A Present Use and Enjoyment of the Gifts of God is Advisable
Ecclesiastes 3:14-17
I know that, whatever God does, it shall be for ever: nothing can be put to it, nor any thing taken from it: and God does it…

Ecclesiastes 3:14-17. An argument in support of the statement that

A present use and enjoyment of the gifts of God is advisable, is found in the fact of the unchangeable character of the Divine purposes and government. He who has given may take away, and none can stay his hand. While, therefore, we are in possession of benefits he has bestowed on us, we should get the good of them, seeing that we know not how long we shall have them. Exception has been taken to this teaching. "The lesson to cheerfulness under such bidding seems a hard one. Men have recited it over the wine-cup in old times and new, in East and West. But the human heart, with such shadows gathering in the background, has recognized its hollowness, and again and again has put back the anodyne from its lips" (Bradley). But though the thought of the Divine unchangeableness may be regarded by some as a stimulus to a reckless enjoyment of the present, it is calculated to have a wholesome influence upon our views of life, and upon our conduct. Acquiescence in one's lot, and reverential fear of God, leading to an avoidance of sin, are naturally suggested by it. The conviction that the will of God is righteous will prevent acquiescence in it becoming that apathetic resignation which characterizes the spirit of those who believe that over all the events of life an iron destiny rules, against which men strive in vain.

I. THE CHARACTER OF THE DIVINE GOVERNMENT. (Ver. 14.) It is eternal and. unalterable. In the phenomena of the natural world, we see it manifested in laws which man cannot control or change; in the providential government of human affairs, the same rule of a higher Power over all the events of life is discernible; and in the revelations of the Divine will, recorded in the Scriptures, we see steady progress to an end foreseen and foretold from the beginning. What God does stands fast; no created power can nullify or change it (Psalm 23:11; Isaiah 46:9, 10; Daniel 4:35).

II. THE EFFECT WHICH THIS UNCHANGEABLENESS SHOULD PRODUCE. (Ver. 14b.) "That men should fear before him." It should fill our heart with reverence. This is, indeed, the purpose for which God has given this revelation of himself, and no other view of the Divine character is calculated to produce the same effect. The thought of God's infinite power would not impress us in like manner if at the same time we believed that his will was variable, that it could be propitiated and changed. But the conviction that his will is righteous and immutable should lead us to "sanctify him in our hearts, and make him our Fear and our Dread" (Isaiah 8:13), and give us hope and confidence in the midst of the vicissitudes of life (Malachi 3:6). In the earlier part of his work (Ecclesiastes 1:9, 10) the Preacher had dwelt upon the uniformity of sequence in nature, as if he were impressed with a sense of monotony, as he watched the course of events happening and recurring in the same order. And now, as he looks upon human history, he sees the same regularity in the order of things. "That which hath been is now, and that which is to be hath already been." But the former feeling of weariness and oppression is modified by the thought of God's perfection, and by the "fear" which it excites. He recognizes the fact of a personal will governing the events of history. It is no mechanical process of revolution that causes the repetition time after time of similar events, the same causes producing the same effects; no wheel of destiny alternately raising and depressing the fortunes of men. It is God who recalls, "who seeks again that which is passed away" (ver. 15b). "The past is thought of as vanishing, put to flight, receding into the dim distance. It might seem to be passing into the abyss of oblivion; but God recalls it, brings back the same order, or an analogous order of events, and so history repeats itself" (Plumptre). And out of this belief in God's wise providence a healthy spirit should gather strength to bear patiently and cheerfully the difficulties and trials of life. The belief that our life is governed by an unalterable law is calculated, as I have said, to lead to a listless, hopeless state of mind, in which one ceases to strive against the inevitable. But that state of mind is very different from the resignation of those who believe that the government of the world is regular and unchangeable, because unerring wisdom guides him who is the Creator and Preserver of all things. Their faith can sustain them in the greatest trials, when God's ways seem most inscrutable; they can hope against hope, and, in spite of all apparent contradictions, believe that "all things work together for good to them that love God." - J.W.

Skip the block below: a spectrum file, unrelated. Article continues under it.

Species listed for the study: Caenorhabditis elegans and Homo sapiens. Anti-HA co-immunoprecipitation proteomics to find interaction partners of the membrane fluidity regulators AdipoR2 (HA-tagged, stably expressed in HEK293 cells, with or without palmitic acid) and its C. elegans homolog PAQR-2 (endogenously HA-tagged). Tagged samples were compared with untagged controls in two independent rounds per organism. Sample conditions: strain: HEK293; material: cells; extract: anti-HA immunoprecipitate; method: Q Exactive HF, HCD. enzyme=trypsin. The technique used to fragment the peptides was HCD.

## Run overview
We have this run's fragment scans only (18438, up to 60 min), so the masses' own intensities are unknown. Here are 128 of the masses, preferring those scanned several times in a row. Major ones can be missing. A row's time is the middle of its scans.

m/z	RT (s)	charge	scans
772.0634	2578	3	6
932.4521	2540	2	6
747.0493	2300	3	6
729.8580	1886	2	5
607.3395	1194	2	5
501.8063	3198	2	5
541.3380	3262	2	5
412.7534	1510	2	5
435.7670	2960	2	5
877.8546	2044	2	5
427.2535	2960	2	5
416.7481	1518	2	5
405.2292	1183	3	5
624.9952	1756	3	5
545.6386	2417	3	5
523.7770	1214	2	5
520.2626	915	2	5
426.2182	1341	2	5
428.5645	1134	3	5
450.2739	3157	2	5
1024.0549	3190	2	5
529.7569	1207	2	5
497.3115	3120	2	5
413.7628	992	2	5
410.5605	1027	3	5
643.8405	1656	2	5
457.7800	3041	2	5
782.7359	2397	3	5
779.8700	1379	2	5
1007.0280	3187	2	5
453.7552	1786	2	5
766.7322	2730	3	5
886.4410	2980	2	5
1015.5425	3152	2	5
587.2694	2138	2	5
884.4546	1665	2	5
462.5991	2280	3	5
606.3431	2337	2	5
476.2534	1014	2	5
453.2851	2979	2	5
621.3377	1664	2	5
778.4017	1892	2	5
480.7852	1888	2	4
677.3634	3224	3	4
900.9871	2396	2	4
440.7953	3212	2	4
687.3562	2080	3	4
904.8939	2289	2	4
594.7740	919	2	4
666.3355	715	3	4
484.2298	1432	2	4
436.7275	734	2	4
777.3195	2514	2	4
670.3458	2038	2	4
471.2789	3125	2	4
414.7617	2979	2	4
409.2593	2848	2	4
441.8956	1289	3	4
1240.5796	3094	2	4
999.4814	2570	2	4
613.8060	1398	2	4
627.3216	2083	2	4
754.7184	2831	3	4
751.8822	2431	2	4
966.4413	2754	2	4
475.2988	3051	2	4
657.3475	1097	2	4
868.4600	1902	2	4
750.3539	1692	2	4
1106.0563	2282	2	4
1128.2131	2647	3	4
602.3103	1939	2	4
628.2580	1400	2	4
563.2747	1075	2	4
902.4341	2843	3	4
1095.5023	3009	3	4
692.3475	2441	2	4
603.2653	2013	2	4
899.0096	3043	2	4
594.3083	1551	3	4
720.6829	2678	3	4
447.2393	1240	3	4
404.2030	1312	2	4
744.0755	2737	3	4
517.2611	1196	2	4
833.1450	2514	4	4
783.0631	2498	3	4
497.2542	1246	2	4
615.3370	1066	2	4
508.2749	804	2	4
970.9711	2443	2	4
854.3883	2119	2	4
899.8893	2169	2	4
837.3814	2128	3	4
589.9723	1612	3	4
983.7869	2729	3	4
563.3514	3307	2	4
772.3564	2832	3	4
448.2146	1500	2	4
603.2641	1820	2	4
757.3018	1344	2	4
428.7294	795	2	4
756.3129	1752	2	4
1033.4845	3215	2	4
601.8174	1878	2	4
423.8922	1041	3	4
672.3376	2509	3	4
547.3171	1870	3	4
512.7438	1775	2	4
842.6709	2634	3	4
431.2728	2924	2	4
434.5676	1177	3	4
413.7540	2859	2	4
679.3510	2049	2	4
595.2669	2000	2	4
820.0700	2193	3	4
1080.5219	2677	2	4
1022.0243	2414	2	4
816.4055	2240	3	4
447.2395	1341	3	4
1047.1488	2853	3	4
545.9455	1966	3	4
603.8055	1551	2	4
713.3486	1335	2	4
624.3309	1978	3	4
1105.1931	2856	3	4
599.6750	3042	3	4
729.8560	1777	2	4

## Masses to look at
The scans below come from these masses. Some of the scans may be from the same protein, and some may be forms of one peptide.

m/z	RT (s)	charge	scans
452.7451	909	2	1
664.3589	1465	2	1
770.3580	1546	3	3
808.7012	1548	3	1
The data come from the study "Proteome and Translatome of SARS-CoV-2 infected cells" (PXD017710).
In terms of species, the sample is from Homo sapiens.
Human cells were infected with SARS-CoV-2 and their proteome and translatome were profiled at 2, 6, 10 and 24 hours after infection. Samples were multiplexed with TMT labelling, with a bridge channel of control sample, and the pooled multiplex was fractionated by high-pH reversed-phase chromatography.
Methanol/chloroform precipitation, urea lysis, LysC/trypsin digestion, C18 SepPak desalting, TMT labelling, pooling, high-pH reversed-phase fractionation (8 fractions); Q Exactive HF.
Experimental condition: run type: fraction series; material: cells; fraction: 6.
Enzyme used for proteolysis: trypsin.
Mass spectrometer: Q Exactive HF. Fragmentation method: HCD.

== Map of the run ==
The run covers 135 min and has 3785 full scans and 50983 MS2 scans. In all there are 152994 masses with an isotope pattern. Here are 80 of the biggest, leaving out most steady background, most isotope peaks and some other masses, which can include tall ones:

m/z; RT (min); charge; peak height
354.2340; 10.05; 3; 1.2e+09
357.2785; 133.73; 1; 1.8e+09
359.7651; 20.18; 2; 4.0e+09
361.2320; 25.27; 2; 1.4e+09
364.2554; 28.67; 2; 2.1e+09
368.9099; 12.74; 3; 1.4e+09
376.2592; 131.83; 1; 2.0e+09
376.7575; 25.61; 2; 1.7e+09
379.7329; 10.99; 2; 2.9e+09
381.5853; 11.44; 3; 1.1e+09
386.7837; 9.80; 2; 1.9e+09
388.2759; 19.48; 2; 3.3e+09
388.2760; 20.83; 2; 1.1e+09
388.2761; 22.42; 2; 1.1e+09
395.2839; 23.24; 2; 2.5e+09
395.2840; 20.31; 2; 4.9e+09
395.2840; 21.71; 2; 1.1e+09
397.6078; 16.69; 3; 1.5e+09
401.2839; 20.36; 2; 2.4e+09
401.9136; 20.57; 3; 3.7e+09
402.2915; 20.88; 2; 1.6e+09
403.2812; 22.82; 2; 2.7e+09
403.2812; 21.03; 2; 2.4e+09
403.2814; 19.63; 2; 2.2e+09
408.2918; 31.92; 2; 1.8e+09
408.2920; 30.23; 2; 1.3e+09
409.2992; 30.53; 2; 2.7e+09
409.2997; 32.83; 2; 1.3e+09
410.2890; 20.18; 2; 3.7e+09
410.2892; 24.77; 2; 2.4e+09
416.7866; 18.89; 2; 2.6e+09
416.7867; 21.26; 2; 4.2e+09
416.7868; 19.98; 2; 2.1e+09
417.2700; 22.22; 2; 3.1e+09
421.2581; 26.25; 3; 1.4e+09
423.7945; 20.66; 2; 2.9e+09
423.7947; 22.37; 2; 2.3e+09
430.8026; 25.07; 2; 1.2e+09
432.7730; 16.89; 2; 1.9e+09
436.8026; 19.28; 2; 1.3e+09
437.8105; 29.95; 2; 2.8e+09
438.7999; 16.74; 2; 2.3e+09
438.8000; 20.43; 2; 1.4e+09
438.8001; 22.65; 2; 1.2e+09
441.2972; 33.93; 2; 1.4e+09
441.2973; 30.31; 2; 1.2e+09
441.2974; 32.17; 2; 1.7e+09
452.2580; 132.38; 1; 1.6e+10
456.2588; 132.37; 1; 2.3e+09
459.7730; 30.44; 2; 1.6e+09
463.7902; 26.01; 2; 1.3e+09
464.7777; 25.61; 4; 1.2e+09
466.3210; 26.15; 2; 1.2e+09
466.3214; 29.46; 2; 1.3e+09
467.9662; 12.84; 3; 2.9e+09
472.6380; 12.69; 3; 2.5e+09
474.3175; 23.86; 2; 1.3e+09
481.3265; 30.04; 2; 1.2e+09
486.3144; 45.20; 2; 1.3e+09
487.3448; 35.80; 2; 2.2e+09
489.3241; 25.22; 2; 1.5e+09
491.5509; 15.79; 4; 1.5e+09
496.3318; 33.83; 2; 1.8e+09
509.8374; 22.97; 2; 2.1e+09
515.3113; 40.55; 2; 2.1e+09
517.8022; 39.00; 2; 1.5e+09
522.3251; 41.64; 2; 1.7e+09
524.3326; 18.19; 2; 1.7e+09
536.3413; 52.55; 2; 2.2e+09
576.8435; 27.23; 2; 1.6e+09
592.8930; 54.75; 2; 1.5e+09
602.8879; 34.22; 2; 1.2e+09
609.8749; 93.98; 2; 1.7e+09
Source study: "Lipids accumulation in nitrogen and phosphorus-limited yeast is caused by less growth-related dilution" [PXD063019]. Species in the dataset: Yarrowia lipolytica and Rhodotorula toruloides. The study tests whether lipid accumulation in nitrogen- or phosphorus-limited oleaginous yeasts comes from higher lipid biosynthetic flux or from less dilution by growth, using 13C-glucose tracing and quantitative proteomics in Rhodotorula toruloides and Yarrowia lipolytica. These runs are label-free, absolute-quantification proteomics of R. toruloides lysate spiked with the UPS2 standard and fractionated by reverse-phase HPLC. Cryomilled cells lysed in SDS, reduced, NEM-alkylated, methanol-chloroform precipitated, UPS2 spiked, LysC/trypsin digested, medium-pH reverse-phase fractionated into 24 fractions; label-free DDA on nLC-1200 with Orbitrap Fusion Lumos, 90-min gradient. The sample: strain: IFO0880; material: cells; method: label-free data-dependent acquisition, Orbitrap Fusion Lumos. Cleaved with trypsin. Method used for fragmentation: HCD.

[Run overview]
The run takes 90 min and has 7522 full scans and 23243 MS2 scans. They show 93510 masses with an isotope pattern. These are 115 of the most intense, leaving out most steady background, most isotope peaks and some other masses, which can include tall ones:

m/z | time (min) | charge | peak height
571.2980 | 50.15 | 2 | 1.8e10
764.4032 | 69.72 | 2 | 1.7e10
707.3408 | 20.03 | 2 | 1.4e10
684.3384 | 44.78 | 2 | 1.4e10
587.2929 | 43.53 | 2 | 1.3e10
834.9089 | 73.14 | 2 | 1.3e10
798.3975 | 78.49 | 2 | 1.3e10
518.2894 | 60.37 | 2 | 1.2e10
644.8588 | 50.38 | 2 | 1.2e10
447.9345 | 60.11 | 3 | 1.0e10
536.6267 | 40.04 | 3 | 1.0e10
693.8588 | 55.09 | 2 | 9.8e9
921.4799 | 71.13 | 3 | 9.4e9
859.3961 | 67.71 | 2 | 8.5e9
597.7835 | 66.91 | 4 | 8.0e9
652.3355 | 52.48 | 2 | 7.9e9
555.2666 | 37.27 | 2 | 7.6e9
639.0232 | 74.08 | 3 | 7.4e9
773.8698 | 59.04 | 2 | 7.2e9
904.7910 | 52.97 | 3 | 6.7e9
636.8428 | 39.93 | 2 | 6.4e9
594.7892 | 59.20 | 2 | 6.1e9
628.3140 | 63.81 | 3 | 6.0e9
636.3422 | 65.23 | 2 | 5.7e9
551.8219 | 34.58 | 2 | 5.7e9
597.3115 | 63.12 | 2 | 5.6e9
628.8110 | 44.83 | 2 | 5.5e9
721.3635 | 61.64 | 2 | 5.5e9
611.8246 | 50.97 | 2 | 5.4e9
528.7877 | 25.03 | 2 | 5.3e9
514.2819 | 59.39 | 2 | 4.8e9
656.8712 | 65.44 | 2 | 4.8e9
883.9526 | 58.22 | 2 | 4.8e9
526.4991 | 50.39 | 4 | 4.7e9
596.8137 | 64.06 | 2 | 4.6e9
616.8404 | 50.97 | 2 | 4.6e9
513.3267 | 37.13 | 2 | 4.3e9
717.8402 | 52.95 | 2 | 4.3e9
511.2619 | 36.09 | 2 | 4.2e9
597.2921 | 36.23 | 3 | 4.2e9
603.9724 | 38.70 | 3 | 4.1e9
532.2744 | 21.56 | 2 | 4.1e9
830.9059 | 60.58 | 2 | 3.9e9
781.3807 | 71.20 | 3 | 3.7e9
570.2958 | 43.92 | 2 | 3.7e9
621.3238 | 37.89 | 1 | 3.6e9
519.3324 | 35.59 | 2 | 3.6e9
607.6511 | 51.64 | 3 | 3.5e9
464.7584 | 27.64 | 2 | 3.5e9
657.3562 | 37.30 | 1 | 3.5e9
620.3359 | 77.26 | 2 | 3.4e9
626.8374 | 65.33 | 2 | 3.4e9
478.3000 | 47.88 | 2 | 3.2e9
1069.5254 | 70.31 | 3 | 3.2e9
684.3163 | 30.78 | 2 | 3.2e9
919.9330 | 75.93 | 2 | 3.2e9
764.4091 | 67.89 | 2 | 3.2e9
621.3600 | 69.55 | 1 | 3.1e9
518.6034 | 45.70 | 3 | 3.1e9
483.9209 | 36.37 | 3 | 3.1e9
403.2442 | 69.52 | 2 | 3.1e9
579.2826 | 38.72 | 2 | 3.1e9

Parallel Verses
KJV: I know that, whatsoever God doeth, it shall be for ever: nothing can be put to it, nor any thing taken from it: and God doeth it, that men should fear before him.

WEB: I know that whatever God does, it shall be forever. Nothing can be added to it, nor anything taken from it; and God has done it, that men should fear before him.

The Conclusion of Folly or the Faith of the Wise?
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